Win Brunton Spotting Scopes Winners

Yes you can use binoculars or a scope to check out the holds in IFSC Lead competitions. Tim Muller, Eli Lassman, Sam Gordon, Zofia Lisowski, and Daniel Cottingham, all win Brunton Spotting Scopes.

Thank you to everyone who entered.

I have a small drybag in my rucksack containing a whole host of useful items. It is filled with little essentials that make life easier, more comfortable and safer when I'm climbing or hill walking.

Items that are easy to forget and yet make a difference such as: lip salv, sunscreen, ibuprofen, a small pair of scissors and a basic first aid kit, a headtorch with spare batteries, matches and a lighter, insect repellent, finger tape and emery board, whistle and compass...........and after a particularly long walk (30+ miles) in the Lakes this summer with UKH's editor Dan Bailey I also pack crotch salve and talcum powder. You will know why if you have ever suffered chafing in the summer when doing a long hot walk.

Dan Bailey using the Brunton Echo Spotting Scope on the Cuillin Ridge, Skye, Scotland.  © UKC Gear
Dan Bailey using the Brunton Echo Spotting Scope on the Cuillin Ridge, Skye, Scotland.

I also have another new addition to my dry bag full of essentials and lifesavers this year: a small Brunton spotting scope.

What in the devil have I used this for? Well, when Dan and myself were up on Skye in the spring we used it numerous times out on the Cuillin to spot the way ahead through the complex terrain of Pinnacle Ridge to the summit of Sgurr nan Gillean and then on the Ridge itself.

The Brunton Echo Spotting Scope is a small but powerful unit, 7 times magnification, as powerful as a small pair of binoculars with a generous 18 degree field of view. It weighs in at 48g and is 8 cm x 3 cm so is very portable, it fits in your pocket, or my small drybag of delights.

The optics are high quality BAK-4 prisms, rather than the inferior BAK-7 prisms, and give a very sharp and contrasty image which gives a clear image close-up as well as distant views. Both objective and eye lens are coated and are protected by the rubbery housing - the scope is robust. We found it fun to check out other people as well as our route and the scenery on the Cuillin. Focusing is by a simple focus ring that forms part of the body of the monoscope. For those into wildlife spotting it would be an ideal alternative to lugging up a larger pair of binoculars, and the price speaks for itself at £22.50. It comes with a lanyard, cleaning cloth and case.


Mick Ryan using the Brunton Echo Spotting Scope to check out holds on a climb at Kalymnos, Greece  © UKC Gear
Mick Ryan using the Brunton Echo Spotting Scope to check out holds on a climb at Kalymnos, Greece

Ed Hamer - the new British Senior Men's Champion  © Alex Messenger
Ed Hamer - the new British Senior Men's Champion: Are spotting scopes or binoculars allowed in competitions? © Alex Messenger

I've not just been using it out on the hill, but climbing as well. Yes, that's right, I've been using it to check out the holds on a route before an onsight attempt; that first try at a route without having any knowledge of the moves. It does help, being of that age my eyesight is getting a tad blurry, and being able to see that finger jug after the crux at 15m has helped or even what's that runout like above the sixth bolt? Can I see good holds there?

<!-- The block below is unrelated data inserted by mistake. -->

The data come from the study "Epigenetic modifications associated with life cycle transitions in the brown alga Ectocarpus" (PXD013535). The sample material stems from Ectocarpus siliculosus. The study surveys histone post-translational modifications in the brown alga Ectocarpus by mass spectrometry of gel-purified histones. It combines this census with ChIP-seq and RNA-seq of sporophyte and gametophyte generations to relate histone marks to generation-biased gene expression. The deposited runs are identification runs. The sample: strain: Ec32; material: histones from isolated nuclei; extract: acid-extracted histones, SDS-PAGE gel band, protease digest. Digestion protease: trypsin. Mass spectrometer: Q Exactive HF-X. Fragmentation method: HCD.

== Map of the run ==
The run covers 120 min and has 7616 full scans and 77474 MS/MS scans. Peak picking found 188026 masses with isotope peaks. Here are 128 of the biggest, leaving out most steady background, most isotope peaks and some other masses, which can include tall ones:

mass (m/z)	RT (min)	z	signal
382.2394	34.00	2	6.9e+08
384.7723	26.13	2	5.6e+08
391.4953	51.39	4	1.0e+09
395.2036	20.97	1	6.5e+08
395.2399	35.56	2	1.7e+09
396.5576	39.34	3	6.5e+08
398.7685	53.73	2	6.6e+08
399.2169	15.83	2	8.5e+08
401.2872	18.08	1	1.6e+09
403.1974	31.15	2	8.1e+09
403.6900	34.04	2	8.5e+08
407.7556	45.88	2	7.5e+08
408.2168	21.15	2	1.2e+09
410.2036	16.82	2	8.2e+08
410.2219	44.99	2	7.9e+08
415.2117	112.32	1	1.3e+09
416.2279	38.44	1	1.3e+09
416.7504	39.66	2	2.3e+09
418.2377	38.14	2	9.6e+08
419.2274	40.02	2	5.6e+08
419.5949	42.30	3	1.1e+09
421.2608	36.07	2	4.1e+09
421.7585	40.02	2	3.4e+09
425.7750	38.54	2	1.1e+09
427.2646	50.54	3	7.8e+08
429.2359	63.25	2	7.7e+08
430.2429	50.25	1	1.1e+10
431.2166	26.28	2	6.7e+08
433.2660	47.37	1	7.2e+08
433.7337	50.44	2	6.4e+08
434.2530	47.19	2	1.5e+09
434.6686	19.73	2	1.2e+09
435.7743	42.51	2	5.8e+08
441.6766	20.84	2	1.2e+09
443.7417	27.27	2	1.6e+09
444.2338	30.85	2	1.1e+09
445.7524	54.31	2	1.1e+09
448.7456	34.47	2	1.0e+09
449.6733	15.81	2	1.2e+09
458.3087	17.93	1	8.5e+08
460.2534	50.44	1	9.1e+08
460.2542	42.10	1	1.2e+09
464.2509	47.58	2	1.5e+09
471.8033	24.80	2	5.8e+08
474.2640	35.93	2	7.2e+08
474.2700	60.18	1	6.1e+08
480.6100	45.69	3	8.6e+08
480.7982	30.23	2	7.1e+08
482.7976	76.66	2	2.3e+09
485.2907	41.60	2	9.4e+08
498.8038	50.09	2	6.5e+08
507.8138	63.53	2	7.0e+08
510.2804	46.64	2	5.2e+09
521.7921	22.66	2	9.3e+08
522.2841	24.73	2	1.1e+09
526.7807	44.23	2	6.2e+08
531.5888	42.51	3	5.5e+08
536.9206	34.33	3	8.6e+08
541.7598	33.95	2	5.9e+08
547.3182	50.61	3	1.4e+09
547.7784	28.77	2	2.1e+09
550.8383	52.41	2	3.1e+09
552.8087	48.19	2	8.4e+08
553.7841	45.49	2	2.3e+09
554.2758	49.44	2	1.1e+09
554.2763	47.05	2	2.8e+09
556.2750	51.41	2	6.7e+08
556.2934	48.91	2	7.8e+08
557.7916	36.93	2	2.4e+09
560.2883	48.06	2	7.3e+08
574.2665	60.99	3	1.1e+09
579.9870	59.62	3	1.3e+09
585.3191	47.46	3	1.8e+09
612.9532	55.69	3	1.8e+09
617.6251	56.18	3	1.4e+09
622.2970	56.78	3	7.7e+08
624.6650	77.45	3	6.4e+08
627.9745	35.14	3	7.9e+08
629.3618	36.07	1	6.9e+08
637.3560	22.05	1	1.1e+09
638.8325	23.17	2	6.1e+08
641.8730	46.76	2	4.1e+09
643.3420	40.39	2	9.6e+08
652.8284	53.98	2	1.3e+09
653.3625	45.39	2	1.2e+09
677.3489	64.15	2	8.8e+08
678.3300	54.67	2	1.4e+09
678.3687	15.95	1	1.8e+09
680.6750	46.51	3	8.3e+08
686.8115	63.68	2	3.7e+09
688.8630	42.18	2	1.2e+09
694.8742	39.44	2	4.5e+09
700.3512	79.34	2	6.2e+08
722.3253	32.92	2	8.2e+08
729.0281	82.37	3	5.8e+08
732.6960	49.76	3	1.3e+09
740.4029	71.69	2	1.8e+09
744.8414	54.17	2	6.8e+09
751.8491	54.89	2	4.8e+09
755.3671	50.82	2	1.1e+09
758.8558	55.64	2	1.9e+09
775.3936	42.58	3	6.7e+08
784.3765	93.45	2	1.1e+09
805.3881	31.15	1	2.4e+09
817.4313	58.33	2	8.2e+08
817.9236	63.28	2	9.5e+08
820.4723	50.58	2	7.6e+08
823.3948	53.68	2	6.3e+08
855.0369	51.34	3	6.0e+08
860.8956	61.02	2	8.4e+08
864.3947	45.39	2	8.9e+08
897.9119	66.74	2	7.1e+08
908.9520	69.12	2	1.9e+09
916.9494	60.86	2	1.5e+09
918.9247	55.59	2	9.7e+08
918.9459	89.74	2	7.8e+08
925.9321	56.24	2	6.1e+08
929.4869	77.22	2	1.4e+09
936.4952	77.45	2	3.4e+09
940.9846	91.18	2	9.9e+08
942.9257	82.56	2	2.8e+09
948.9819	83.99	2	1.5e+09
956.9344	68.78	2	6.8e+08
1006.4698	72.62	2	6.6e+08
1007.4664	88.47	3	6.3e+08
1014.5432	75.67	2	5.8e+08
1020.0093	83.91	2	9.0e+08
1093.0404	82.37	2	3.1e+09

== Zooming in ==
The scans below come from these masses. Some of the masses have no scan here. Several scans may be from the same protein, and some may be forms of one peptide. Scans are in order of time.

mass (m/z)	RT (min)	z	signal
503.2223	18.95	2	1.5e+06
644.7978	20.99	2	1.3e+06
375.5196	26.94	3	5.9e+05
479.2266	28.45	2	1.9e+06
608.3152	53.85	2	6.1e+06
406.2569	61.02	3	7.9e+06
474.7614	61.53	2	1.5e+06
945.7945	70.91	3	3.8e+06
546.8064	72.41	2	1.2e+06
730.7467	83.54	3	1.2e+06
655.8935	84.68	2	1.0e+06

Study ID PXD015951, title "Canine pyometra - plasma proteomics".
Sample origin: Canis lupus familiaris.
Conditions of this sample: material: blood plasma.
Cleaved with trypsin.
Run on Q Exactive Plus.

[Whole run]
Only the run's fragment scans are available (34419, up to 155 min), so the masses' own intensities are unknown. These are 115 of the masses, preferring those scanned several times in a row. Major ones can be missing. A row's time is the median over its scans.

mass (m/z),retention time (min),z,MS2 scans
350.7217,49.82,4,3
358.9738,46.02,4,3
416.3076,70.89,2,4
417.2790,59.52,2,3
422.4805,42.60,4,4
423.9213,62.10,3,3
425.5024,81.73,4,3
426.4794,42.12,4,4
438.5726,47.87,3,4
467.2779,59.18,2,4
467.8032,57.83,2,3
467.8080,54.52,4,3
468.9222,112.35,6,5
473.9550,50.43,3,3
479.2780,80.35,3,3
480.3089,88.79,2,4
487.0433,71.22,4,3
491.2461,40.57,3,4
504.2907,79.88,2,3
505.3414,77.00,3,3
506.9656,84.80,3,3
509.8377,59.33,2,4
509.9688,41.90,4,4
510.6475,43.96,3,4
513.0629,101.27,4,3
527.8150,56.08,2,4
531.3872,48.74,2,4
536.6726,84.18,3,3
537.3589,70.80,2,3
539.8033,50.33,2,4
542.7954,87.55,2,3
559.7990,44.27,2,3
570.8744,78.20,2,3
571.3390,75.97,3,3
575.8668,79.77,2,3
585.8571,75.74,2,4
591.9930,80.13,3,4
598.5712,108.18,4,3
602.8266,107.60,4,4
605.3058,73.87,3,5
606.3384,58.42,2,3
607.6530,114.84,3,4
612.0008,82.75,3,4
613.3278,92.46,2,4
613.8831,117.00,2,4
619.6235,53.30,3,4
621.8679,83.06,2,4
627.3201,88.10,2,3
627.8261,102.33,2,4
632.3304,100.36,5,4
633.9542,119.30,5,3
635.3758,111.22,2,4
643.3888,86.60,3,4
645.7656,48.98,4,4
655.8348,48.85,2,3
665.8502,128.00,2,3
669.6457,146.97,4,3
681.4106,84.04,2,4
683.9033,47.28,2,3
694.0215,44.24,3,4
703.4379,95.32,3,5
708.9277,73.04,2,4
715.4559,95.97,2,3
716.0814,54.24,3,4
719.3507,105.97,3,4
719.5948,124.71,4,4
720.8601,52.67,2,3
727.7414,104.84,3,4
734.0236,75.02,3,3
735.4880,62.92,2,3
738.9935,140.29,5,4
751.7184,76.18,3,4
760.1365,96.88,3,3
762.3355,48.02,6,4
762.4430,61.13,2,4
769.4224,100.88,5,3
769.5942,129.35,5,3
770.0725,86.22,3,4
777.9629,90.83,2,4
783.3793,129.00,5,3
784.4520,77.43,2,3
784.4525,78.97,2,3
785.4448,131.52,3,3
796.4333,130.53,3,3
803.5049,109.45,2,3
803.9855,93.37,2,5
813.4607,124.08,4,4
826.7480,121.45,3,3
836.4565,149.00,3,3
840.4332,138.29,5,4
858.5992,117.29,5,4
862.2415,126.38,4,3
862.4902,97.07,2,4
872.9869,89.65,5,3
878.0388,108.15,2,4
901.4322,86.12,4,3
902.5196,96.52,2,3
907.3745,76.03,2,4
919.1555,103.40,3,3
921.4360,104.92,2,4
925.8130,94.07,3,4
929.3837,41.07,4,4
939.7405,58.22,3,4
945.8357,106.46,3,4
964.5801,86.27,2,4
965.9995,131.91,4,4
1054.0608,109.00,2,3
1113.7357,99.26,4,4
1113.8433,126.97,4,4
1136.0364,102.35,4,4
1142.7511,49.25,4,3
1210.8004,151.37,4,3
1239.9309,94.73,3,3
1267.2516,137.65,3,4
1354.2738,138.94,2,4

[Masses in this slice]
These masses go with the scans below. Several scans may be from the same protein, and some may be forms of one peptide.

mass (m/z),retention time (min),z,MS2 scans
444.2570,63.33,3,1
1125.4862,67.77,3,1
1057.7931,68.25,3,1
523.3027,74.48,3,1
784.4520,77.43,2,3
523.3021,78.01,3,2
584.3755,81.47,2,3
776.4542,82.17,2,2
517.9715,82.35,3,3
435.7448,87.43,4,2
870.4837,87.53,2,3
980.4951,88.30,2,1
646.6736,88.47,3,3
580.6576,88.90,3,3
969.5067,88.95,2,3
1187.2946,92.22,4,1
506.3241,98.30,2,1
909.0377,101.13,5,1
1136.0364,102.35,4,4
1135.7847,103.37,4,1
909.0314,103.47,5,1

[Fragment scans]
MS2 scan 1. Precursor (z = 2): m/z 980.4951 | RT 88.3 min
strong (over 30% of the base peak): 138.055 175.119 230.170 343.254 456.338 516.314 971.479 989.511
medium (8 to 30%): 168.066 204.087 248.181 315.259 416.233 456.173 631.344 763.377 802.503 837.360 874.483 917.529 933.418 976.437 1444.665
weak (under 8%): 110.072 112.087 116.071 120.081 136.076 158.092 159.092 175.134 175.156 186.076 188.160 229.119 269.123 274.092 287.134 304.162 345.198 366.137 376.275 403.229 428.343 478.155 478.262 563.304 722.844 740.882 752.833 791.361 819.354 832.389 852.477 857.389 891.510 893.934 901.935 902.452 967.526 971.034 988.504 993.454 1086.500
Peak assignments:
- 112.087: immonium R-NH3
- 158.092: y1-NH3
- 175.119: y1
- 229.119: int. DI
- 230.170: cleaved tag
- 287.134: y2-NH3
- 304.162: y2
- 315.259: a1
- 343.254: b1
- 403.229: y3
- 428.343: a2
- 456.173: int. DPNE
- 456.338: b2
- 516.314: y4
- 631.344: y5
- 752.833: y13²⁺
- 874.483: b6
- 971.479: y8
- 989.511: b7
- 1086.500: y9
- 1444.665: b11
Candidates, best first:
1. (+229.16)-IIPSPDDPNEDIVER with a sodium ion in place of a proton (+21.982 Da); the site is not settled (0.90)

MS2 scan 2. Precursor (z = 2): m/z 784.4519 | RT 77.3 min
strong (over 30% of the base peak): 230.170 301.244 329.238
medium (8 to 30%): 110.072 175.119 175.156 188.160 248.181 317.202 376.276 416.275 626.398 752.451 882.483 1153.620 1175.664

But does this invalidate my onsight?

By my definition an onsight ascent means turning up at the crag and not having been on the route before, or seeing anyone on it, or being told about the moves or holds, and climbing it from the bottom to the top without falling off or reversing to the ground. A Flash ascent however is when I flash the route but have some knowledge of the route's moves.

Does using a Spotting Scope - what I call my BetaScope - to check out the holds invalidate my onsight?

I thought I'd better consult an expert and there is none better than Graeme Alderson of the Climbing Works in Sheffield who is also an IFSC International Climbing Competition judge. Graeme is the person at the climbing competitions who knows the rule book and enforces those rules.

I asked Graeme this: In IFSC Lead competitions, are competitors allowed to use a monocular or binoculars to check out the holds on a competition route, before their onsight attempt?

Now all you have to do is answer that question and give us the answer that Graeme gave me and you stand a chance to win a Brunton Echo Spotting Scope, in fact five chances as we have FIVE to give away.


This competition has now closed.

- This competition is only open to registered users at and
- Competition closes on 22nd November at 09.00 GMT.
- The winners will be notified by email.
- Prizes will only be posted to a UK or Ireland address.
- The winners' names will be announced on UKC/UKH and

Brunton Echo Spotting Scope  © Brunton

Brunton Echo® Pocket Scope: £22.50

Impressive performance in a 7x18 monocular, thanks to top-end BaK-4 prism glass and multi-coated optics. Bright, sharp image as close as 13 inches.

  • BaK-4 prism glass
  • Multi-coated
  • Power: 7X
  • Objective diameter: 18mm
  • Eye relief: 12mm
  • Exit pupil: 2.6mm
  • Field of view: 181 ft @ 1,000 yds
  • Weight 48g Size: 8 cm x 3 cm
  • Close focus : 33cm
  • Includes: lanyard and case
  • Limited lifetime warranty

More info about Brunton at

UK Stockists: Contact ROSKER Tel: 023 9252 8711, Web:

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23 Oct, 2012
Oh man I'd love one of these but I just rolled my eyes so hard at the "ethical implications" that I am now blind :-( Incidentally, the RSPB sell pocket-sized binoculars that are more powerful for roughly the same price. Buying through them supports the work of one of Britain's best, and most climbing-relevant, charities.
23 Oct, 2012
23 Oct, 2012
Or not what? I meant the Viking 10x25 or 8x21 binoculars.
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